DARPA is turning old drones from Iraq into flying Wi-Fi hotspots

We all hate it when we find ourselves in an area with lousy wireless Internet, but for the military it can be a matter of life or death. These days our forces rely more than ever on a robust Internet connection on the battlefield, so DARPA is looking at ways to quickly bring a healthy Wi-Fi signal into hostile areas.

The latest plan is to use older retired drones as flying hotspots, as part of a program that converts older RQ-7 Shadow drones leftover from the war in Iraq. The RQ-7 is much smaller than the more familiar Predator drone at just 11 feet long and 185 pounds, but it's more than big enough for the task. To make a secure connection from the ground station without requiring a huge antenna, the drone will operate in the ultra-high millimeter waveband, with special low-noise amplifiers to boost the signal. The Shadow can stay aloft for up to nine hours at a time, at which point another Shadow can simply take its place.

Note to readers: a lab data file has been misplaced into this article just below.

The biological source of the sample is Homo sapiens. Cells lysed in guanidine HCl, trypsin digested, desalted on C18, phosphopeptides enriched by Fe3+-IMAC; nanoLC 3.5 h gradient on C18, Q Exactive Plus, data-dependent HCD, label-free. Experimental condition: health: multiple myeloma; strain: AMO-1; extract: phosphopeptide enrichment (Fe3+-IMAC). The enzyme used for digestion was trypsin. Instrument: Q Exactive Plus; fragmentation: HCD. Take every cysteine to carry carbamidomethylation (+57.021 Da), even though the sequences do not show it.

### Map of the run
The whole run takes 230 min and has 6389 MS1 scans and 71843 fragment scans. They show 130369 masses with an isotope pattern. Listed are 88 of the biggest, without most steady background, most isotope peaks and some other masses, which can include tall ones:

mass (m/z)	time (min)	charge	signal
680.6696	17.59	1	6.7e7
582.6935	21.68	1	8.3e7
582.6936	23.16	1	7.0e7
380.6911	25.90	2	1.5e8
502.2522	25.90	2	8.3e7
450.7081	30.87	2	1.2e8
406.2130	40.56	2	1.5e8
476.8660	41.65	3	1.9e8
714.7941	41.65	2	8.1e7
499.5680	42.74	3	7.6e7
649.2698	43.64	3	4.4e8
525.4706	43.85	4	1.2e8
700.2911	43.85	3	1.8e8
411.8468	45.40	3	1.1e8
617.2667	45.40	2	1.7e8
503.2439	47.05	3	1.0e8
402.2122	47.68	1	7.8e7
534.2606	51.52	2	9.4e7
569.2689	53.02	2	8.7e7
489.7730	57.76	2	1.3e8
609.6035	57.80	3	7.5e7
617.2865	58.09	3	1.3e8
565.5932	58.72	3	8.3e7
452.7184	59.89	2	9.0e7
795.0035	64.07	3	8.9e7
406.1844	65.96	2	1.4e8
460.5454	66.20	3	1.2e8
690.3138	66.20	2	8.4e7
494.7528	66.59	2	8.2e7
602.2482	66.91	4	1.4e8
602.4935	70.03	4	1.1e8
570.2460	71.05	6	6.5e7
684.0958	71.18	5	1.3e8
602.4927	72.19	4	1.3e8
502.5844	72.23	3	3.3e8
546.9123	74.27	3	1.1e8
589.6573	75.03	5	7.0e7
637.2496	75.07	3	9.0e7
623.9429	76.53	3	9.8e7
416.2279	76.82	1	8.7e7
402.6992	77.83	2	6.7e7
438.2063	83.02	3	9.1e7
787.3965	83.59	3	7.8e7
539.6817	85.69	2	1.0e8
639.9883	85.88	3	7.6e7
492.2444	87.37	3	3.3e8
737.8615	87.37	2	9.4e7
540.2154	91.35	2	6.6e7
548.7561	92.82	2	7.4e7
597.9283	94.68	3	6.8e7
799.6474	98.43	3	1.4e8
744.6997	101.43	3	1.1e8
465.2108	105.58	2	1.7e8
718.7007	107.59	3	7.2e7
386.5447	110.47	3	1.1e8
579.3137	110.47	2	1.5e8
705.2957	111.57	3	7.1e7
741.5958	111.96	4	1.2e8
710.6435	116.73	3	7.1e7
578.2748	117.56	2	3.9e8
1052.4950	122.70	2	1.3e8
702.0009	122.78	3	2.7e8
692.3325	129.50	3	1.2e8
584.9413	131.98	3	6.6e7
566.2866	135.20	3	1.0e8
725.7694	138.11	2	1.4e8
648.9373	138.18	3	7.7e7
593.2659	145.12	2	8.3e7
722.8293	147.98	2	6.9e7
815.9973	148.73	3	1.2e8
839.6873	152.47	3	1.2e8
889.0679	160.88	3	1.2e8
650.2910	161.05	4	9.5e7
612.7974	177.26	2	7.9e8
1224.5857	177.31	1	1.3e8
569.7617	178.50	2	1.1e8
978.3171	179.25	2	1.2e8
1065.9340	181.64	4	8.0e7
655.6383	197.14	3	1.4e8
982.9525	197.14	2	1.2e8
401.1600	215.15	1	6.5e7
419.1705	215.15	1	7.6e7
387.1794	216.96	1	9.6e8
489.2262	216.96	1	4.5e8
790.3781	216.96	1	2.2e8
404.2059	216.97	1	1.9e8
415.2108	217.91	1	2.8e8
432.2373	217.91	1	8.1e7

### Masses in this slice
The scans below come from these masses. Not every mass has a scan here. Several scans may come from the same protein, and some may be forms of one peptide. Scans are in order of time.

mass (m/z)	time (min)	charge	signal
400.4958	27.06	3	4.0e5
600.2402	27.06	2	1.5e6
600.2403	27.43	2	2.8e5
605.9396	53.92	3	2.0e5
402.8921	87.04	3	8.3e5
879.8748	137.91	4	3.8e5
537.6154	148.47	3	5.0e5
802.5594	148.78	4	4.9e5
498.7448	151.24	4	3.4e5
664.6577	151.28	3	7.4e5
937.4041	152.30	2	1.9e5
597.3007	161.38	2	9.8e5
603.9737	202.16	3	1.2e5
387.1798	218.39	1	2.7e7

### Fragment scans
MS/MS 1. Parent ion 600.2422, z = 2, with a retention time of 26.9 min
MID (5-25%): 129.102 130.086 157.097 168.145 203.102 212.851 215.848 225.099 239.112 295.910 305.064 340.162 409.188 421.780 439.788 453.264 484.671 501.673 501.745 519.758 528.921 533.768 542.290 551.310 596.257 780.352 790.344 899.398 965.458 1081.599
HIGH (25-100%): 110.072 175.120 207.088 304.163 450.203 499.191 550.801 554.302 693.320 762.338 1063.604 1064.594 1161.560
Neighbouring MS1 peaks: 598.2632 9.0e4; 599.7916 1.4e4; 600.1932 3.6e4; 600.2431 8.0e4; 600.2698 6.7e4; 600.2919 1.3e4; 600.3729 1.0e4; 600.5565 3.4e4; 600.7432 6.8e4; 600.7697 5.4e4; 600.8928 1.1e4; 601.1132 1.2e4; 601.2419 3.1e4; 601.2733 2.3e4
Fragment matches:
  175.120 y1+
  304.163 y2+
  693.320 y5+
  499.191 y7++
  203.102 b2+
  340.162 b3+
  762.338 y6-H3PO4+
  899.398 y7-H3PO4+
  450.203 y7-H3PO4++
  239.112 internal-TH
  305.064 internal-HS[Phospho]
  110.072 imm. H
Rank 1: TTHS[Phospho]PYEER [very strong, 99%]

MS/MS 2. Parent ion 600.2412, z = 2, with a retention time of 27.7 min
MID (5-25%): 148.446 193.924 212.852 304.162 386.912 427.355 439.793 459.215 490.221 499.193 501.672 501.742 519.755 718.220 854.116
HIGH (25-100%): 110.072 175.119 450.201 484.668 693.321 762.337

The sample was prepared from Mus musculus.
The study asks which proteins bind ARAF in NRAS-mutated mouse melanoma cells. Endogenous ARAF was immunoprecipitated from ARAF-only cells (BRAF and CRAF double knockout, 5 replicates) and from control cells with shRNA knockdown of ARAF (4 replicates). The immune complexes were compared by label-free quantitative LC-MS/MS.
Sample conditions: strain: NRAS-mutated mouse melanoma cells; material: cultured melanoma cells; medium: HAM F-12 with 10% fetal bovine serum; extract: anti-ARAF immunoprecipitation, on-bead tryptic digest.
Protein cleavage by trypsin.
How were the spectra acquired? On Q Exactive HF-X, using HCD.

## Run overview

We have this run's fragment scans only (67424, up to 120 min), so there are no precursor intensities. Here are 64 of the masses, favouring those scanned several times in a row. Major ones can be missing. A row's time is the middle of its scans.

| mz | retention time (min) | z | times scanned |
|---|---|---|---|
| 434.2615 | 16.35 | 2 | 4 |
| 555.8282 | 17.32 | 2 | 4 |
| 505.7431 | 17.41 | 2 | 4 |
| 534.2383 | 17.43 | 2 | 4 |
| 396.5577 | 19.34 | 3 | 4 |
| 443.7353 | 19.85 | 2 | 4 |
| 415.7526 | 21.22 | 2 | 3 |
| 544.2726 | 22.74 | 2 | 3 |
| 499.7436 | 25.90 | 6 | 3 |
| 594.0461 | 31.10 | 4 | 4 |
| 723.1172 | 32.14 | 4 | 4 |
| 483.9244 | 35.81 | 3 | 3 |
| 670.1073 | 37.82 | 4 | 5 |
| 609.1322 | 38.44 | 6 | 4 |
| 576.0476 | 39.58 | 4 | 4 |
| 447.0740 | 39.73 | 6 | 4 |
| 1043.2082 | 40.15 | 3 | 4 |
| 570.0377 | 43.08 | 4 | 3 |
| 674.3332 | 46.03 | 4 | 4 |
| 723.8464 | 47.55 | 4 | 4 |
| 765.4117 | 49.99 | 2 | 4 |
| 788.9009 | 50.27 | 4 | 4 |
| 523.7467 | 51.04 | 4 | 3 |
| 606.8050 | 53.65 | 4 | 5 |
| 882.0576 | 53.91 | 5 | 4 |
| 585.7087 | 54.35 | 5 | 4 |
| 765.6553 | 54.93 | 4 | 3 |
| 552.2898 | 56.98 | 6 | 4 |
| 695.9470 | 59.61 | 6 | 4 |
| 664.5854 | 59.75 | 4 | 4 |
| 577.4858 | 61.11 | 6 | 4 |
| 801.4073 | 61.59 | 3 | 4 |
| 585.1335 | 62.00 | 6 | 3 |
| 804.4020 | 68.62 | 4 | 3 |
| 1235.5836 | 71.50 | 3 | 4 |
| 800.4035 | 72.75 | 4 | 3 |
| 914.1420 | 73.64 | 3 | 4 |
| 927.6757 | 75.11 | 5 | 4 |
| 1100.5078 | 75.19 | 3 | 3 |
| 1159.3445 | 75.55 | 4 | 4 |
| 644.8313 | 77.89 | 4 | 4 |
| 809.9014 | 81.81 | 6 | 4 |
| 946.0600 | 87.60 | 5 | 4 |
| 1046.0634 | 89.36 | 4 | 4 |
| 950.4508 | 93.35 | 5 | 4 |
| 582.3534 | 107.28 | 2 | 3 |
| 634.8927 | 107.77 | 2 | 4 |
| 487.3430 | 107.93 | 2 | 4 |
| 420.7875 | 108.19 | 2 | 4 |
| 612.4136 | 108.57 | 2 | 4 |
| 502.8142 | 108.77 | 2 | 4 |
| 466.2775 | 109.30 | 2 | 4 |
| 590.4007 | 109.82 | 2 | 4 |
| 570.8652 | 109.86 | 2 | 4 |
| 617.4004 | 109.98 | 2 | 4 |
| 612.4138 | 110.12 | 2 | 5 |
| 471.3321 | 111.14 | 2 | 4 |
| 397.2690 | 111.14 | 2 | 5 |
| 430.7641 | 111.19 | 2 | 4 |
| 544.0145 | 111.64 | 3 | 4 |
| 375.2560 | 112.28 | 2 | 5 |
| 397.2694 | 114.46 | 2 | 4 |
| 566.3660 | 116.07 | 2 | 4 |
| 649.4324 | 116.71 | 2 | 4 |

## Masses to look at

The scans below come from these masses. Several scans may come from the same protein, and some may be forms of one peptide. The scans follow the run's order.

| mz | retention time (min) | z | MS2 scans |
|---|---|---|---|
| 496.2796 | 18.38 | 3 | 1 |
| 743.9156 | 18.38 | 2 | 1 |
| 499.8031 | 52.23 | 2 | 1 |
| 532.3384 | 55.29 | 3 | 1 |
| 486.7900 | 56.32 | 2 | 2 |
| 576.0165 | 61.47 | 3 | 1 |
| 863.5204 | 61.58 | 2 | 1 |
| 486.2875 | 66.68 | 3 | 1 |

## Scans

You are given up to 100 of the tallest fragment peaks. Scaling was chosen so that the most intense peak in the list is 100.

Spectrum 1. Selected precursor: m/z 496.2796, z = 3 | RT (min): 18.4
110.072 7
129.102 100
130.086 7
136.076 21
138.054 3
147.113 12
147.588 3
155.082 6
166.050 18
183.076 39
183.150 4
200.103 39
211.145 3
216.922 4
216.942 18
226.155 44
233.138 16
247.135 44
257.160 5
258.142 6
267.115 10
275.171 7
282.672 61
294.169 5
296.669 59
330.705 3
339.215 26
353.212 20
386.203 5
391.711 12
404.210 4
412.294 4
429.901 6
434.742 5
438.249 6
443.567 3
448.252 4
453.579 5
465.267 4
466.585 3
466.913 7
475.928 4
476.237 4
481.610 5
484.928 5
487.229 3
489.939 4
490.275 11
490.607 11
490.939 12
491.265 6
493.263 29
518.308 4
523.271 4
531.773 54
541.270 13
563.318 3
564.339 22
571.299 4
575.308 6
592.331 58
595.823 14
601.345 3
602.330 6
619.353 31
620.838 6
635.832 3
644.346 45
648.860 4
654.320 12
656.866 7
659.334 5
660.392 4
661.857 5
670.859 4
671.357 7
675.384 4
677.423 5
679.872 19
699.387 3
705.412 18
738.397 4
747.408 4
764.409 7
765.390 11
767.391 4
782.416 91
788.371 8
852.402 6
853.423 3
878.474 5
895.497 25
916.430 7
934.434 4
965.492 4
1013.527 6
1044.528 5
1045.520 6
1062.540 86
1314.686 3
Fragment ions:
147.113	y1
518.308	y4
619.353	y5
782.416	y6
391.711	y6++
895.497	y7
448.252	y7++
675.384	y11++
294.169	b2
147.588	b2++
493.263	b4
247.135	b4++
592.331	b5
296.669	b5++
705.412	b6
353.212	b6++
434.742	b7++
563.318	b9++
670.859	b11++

The Wi-Fi drones are part of the Pentagon's Flying Hotspots program, which aims to deliver "a scalable, mobile millimeter-wave communications backhaul network mounted on small unmanned aerial vehicles (UAVs) and providing a 1 Gb/s capacity."

This all sounds a lot like Facebook's plan to blanket the planet with Wi-Fi using drones, although I expect you would find it a little more difficult to poach a Wi-Fi signal from the military version. As with many military projects, there are useful civilian applications too, and I could see flying Wi-Fi hotspots being used to provide Internet coverage at big outdoor events, and in large-scale emergencies. Personally, all I want is a few of these to circle around over Manhattan to fill in some of the dead spots in local cellphone coverage, and I'd be happy.

War Is Boring, via Gizmodo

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